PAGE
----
Bible Study

by Ed dela Torre

 

Scripture Text: Luke 9:10-17; Mark 8:1-10 6:30-44; Matthew 14:13-21; Jobn 6:1-14

I tried to develop Jae-Shik’s theme of paradigm shift but I could not find the text. So this is a continuation of the theme of "feeding the hungry". It is one of the few texts in all four gospels. I chose Luke because instead of eschaton (final judgment), he focuses on the "interim".

In the text, whether Matthew, Mark, Luke or John, there is a strong emphasis on compassion. I also draw your attention to the fact that before Jesus addresses feeding, he spoke to them about the kingdom of God. There was first a teaching, a preaching and then healing — so a lot of services were already there. Here it is clear that he did not start with bread first but teaching the word, healing.

But then it reminds me, in a sense, of (social) activists. We talk, we educate, we heal in terms of bringing people together. But part of the crisis that has been addressed to us especially social activists, more radical activists, is — do you ever feed? They say, "You raise consciousness, do you ever raise income?" We have these large visions; feed the heart; liberate people; make sacrifices. What do you do when people get hungry, get weary, the in-between?

The second point I want to raise is that the text mentions wilderness. Of course it has many connotations in the Bible but for contemporary concerns, you talk of a situation of diminished resources — desert. And if you were in a desert you will not talk about food. You will worry about drink -water. And also, with reference to Jae-shik’s talk yesterday about peace being North-centered, justice being South-centered and integrity of creation as both, made me also think yes, why bread and fish. You would expect if it is North, it is bread and meat or if it is South, it is rice and fish. But they put together bread and fish. This is an interesting combination. Anyway, these are just unwieldy thoughts stimulated by what is happening outside.

I’d like to move one step further — people are hungry, what is the impulse of the disciples? Send them away. Let them fend for themselves. Self-reliance. I would say that if you think strategically: if you give a person a fish, you feed him for a day, teach him how to fish! Develop the wilderness! That is fine strategically but what do we do immediately, urgently? Obviously we cannot be feeding them forever. You will be reinforcing dependence. Some people say, "Release, not relief." But I say some people need relief first. It is not an either-or thing.

I am struggling with this because I am trying to capture this "in-between" mood we have where, including Jae-shik’s challenge for alternative visions and basic strategies for empowerment, and we have to deal with moments like this — people are hungry and you are in the wilderness. Jesus said, "Let’s start with what we have." And the answer is, "We have even less than last year. What do we do?" His answer is, "Let’s start with what we have, break it up and distribute it." In the process it gets multiplied. Now there is where my own critical-rational background and faith clash. It is nice to make that leap, not just miraculously but rhetorically and say, "Yeah, it’s in sharing that we multiply." There is some truth there but it’s a little bit more than we can grasp with our limited minds and our limited spirit.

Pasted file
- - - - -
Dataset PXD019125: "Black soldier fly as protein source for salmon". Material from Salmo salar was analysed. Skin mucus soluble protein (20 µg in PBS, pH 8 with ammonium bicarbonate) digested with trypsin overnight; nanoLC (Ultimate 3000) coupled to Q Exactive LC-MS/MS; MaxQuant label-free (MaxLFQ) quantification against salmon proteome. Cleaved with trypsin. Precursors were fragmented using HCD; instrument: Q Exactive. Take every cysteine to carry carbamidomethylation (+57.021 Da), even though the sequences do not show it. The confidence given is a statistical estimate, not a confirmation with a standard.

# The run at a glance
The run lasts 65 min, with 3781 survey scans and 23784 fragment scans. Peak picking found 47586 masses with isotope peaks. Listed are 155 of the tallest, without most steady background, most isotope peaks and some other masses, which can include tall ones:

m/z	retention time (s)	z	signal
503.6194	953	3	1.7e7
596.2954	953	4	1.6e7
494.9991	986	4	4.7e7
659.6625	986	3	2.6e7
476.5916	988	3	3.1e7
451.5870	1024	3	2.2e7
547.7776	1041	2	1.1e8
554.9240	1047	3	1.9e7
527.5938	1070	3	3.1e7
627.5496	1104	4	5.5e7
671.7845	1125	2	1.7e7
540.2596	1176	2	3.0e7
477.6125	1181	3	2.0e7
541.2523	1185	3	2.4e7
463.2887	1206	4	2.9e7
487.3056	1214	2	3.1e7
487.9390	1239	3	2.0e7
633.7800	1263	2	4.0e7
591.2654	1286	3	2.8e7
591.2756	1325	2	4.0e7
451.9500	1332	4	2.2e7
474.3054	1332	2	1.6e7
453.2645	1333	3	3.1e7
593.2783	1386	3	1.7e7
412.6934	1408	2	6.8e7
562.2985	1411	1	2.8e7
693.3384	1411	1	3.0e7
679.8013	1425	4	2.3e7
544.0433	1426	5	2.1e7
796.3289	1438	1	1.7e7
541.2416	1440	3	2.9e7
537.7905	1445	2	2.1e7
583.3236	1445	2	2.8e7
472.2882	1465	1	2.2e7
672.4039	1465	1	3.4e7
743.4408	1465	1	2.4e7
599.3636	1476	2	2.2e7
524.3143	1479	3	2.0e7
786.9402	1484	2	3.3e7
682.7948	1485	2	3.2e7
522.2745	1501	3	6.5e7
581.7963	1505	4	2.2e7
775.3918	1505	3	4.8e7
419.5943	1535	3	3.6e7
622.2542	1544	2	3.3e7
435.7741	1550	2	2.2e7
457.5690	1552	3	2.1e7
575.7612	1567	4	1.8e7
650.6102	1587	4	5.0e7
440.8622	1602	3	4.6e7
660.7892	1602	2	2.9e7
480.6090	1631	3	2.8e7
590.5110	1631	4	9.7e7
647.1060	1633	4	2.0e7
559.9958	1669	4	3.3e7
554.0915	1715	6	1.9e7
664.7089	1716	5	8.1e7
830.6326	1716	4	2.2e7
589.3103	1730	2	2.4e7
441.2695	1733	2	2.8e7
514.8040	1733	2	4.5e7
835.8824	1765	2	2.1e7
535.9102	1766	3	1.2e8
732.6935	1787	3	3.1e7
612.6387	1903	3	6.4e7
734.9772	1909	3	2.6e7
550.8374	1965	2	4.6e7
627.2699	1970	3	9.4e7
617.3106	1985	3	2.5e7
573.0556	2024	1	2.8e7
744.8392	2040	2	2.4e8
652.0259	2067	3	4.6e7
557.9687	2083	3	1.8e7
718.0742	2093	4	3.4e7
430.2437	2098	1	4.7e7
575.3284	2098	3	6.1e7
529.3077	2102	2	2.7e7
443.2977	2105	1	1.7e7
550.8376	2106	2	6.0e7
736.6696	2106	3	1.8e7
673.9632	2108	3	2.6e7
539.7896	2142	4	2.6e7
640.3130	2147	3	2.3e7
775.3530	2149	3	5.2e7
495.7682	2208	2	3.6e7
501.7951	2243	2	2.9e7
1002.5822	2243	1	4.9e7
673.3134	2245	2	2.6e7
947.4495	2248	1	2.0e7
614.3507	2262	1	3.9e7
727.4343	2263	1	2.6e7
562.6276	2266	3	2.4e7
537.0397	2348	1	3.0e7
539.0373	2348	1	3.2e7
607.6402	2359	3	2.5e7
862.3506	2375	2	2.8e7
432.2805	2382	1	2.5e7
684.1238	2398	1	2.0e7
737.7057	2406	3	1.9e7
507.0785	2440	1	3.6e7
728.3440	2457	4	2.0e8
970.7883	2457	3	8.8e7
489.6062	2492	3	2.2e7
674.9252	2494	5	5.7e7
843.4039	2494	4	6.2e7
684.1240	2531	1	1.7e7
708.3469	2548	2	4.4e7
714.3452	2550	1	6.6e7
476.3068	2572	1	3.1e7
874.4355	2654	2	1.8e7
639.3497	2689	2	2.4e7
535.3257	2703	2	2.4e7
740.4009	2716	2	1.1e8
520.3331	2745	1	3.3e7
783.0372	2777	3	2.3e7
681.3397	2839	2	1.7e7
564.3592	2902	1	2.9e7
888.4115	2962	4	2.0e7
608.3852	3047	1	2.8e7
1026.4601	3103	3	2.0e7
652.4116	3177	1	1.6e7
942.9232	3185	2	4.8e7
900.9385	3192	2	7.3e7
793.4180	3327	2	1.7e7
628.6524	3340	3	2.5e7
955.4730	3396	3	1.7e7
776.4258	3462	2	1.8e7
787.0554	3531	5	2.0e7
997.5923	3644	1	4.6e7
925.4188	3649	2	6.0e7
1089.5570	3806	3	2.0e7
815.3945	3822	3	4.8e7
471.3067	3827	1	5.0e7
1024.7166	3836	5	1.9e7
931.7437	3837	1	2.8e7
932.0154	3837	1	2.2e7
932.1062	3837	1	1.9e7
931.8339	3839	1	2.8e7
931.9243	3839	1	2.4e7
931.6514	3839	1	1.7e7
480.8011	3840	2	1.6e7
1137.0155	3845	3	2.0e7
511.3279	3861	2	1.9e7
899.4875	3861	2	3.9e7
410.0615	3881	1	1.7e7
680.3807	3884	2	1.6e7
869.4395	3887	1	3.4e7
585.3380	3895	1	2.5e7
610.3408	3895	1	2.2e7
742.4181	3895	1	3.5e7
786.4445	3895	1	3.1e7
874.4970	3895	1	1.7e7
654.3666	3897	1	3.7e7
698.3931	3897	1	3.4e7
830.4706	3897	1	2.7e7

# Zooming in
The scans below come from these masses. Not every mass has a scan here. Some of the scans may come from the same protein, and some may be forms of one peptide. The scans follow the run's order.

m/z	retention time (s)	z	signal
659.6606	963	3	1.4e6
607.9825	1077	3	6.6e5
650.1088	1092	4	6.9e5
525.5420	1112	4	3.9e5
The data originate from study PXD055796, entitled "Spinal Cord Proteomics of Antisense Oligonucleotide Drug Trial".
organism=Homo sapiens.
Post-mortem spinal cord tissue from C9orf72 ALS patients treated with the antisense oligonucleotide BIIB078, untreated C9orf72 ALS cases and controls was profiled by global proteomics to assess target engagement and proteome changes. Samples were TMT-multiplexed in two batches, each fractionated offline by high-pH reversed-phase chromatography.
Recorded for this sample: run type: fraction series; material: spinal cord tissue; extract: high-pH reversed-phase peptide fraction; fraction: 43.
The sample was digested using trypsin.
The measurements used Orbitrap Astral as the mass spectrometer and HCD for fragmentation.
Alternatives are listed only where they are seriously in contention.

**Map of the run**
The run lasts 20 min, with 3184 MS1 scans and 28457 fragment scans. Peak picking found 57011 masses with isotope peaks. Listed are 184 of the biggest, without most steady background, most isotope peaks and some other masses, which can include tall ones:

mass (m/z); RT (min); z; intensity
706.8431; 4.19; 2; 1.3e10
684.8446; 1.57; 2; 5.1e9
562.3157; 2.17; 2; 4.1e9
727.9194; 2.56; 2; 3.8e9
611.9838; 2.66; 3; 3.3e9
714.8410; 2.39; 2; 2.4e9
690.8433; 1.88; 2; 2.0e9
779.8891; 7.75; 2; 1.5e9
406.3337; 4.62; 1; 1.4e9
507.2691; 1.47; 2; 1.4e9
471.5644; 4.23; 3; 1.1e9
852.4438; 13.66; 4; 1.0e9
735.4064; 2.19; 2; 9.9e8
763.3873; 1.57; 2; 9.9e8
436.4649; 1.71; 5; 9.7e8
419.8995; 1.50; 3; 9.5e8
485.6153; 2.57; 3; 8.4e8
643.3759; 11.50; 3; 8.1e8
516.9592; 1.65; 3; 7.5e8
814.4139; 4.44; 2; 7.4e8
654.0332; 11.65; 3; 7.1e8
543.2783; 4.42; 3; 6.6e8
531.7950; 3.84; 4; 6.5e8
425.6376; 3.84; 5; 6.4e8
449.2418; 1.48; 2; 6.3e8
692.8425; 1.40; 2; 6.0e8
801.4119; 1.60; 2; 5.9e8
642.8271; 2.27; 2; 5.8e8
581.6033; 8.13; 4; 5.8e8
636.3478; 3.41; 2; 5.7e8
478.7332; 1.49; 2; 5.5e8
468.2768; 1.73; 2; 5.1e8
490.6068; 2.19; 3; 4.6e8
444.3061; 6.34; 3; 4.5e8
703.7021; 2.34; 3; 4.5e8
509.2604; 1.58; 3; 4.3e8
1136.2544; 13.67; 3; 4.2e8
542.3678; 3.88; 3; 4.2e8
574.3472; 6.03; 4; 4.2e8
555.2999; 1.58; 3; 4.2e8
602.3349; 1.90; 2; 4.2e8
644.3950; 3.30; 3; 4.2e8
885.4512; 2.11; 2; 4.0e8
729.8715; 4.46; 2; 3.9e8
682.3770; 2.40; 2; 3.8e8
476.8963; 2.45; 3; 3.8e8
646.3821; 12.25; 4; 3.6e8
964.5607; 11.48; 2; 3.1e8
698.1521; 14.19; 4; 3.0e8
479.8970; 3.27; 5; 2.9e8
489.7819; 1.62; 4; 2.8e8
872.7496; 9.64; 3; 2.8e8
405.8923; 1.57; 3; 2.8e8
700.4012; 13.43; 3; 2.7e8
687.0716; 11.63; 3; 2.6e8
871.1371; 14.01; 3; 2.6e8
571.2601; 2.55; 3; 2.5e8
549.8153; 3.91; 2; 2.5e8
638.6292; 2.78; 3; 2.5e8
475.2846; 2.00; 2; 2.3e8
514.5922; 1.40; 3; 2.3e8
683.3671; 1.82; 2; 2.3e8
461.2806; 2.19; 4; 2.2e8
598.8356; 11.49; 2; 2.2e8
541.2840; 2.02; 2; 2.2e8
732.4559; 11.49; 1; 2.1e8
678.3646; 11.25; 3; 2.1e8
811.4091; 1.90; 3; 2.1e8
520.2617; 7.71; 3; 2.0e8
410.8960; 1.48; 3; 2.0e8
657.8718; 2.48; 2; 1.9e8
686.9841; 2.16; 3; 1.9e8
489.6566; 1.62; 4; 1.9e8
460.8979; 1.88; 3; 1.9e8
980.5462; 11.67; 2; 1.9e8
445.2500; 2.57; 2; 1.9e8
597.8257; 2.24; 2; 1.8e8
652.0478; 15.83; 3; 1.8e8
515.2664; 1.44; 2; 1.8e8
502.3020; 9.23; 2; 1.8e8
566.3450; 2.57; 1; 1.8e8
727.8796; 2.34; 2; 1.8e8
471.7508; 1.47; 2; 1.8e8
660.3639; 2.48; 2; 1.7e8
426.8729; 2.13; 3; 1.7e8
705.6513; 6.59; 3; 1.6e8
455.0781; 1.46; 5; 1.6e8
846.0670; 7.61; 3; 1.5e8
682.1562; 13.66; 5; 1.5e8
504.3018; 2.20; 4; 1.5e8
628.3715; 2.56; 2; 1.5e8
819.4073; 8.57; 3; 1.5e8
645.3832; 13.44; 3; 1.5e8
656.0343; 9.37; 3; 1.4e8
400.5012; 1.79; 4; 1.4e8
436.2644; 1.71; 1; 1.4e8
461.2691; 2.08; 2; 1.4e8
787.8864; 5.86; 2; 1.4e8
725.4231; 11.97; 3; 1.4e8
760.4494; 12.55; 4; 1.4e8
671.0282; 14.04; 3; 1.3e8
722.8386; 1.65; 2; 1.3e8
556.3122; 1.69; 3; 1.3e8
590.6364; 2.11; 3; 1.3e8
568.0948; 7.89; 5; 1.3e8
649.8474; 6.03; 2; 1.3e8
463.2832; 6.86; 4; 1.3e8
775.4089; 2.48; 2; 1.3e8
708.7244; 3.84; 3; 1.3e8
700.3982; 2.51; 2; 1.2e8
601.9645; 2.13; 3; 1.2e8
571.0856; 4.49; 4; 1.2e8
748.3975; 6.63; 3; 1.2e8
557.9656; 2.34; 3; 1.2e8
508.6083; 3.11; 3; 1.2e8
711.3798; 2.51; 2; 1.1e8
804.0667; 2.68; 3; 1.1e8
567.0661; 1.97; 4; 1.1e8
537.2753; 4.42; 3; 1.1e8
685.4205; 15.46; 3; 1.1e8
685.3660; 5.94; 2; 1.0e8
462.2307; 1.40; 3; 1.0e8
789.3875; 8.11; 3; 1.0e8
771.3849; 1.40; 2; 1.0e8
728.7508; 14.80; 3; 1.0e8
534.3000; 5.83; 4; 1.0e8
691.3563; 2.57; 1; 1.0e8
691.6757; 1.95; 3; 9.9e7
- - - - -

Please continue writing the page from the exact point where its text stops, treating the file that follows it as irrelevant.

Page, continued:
One of the heresies attacked by the Catholic church was the rationalist school which "de-constructed" this miracle story saying, "If it did happen, is there another explanation for it? It is an interesting miracle story but we should not look at it as ‘shazzam’. Isn’t it more rational to think that if people are going to listen to someone for three days, even if the men were foolish enough meaning, impetuous, head-strong, very politicized, not worrying about technical debates — at least the women, being more practical, will tell them to bring some food with you. So they brought some food enough for themselves but no one would bring it out. And then there is this little boy in John who foolishly enough gave his five loaves and two fish. I look at that little boy as symbolizing the second generation of URM. Foolish because it is not enough but he gives it anyway. And everyone gets so ashamed, they bring out their food. It turns out there is more than enough for everyone."

What is the greater miracle: to multiply the finance or to open the hearts and therefore the eyes that there are more resources if they were shared and if you took the risk of investing the little you have on a larger enterprise.

I am fascinated by that interpretation and I want to take off from that because in a sense it forces us to think through quite a lot of contemporary and very conjunctural issues in URM: limited resources, urgent need and compassion. I’d like to start with compassion. There has been a reaffirmation on mission starting with people in pain. And that is compassion - to feel with. I like to pose that that is only one-half of compassion. The other half of compassion is not just to identify with pain and suffering, but also to feel the potential and the power of the people. That people are in need but they also have what I call, at the very minimum, residual power and potential. That there is no structure so terrible and no situation so exploitative that people are left with absolutely zero. But you must have compassion for that, you cannot be just analytical. And then of course, obviously you must also feel some power within you just as you must feel pain within you to really feel compassion. And we need both.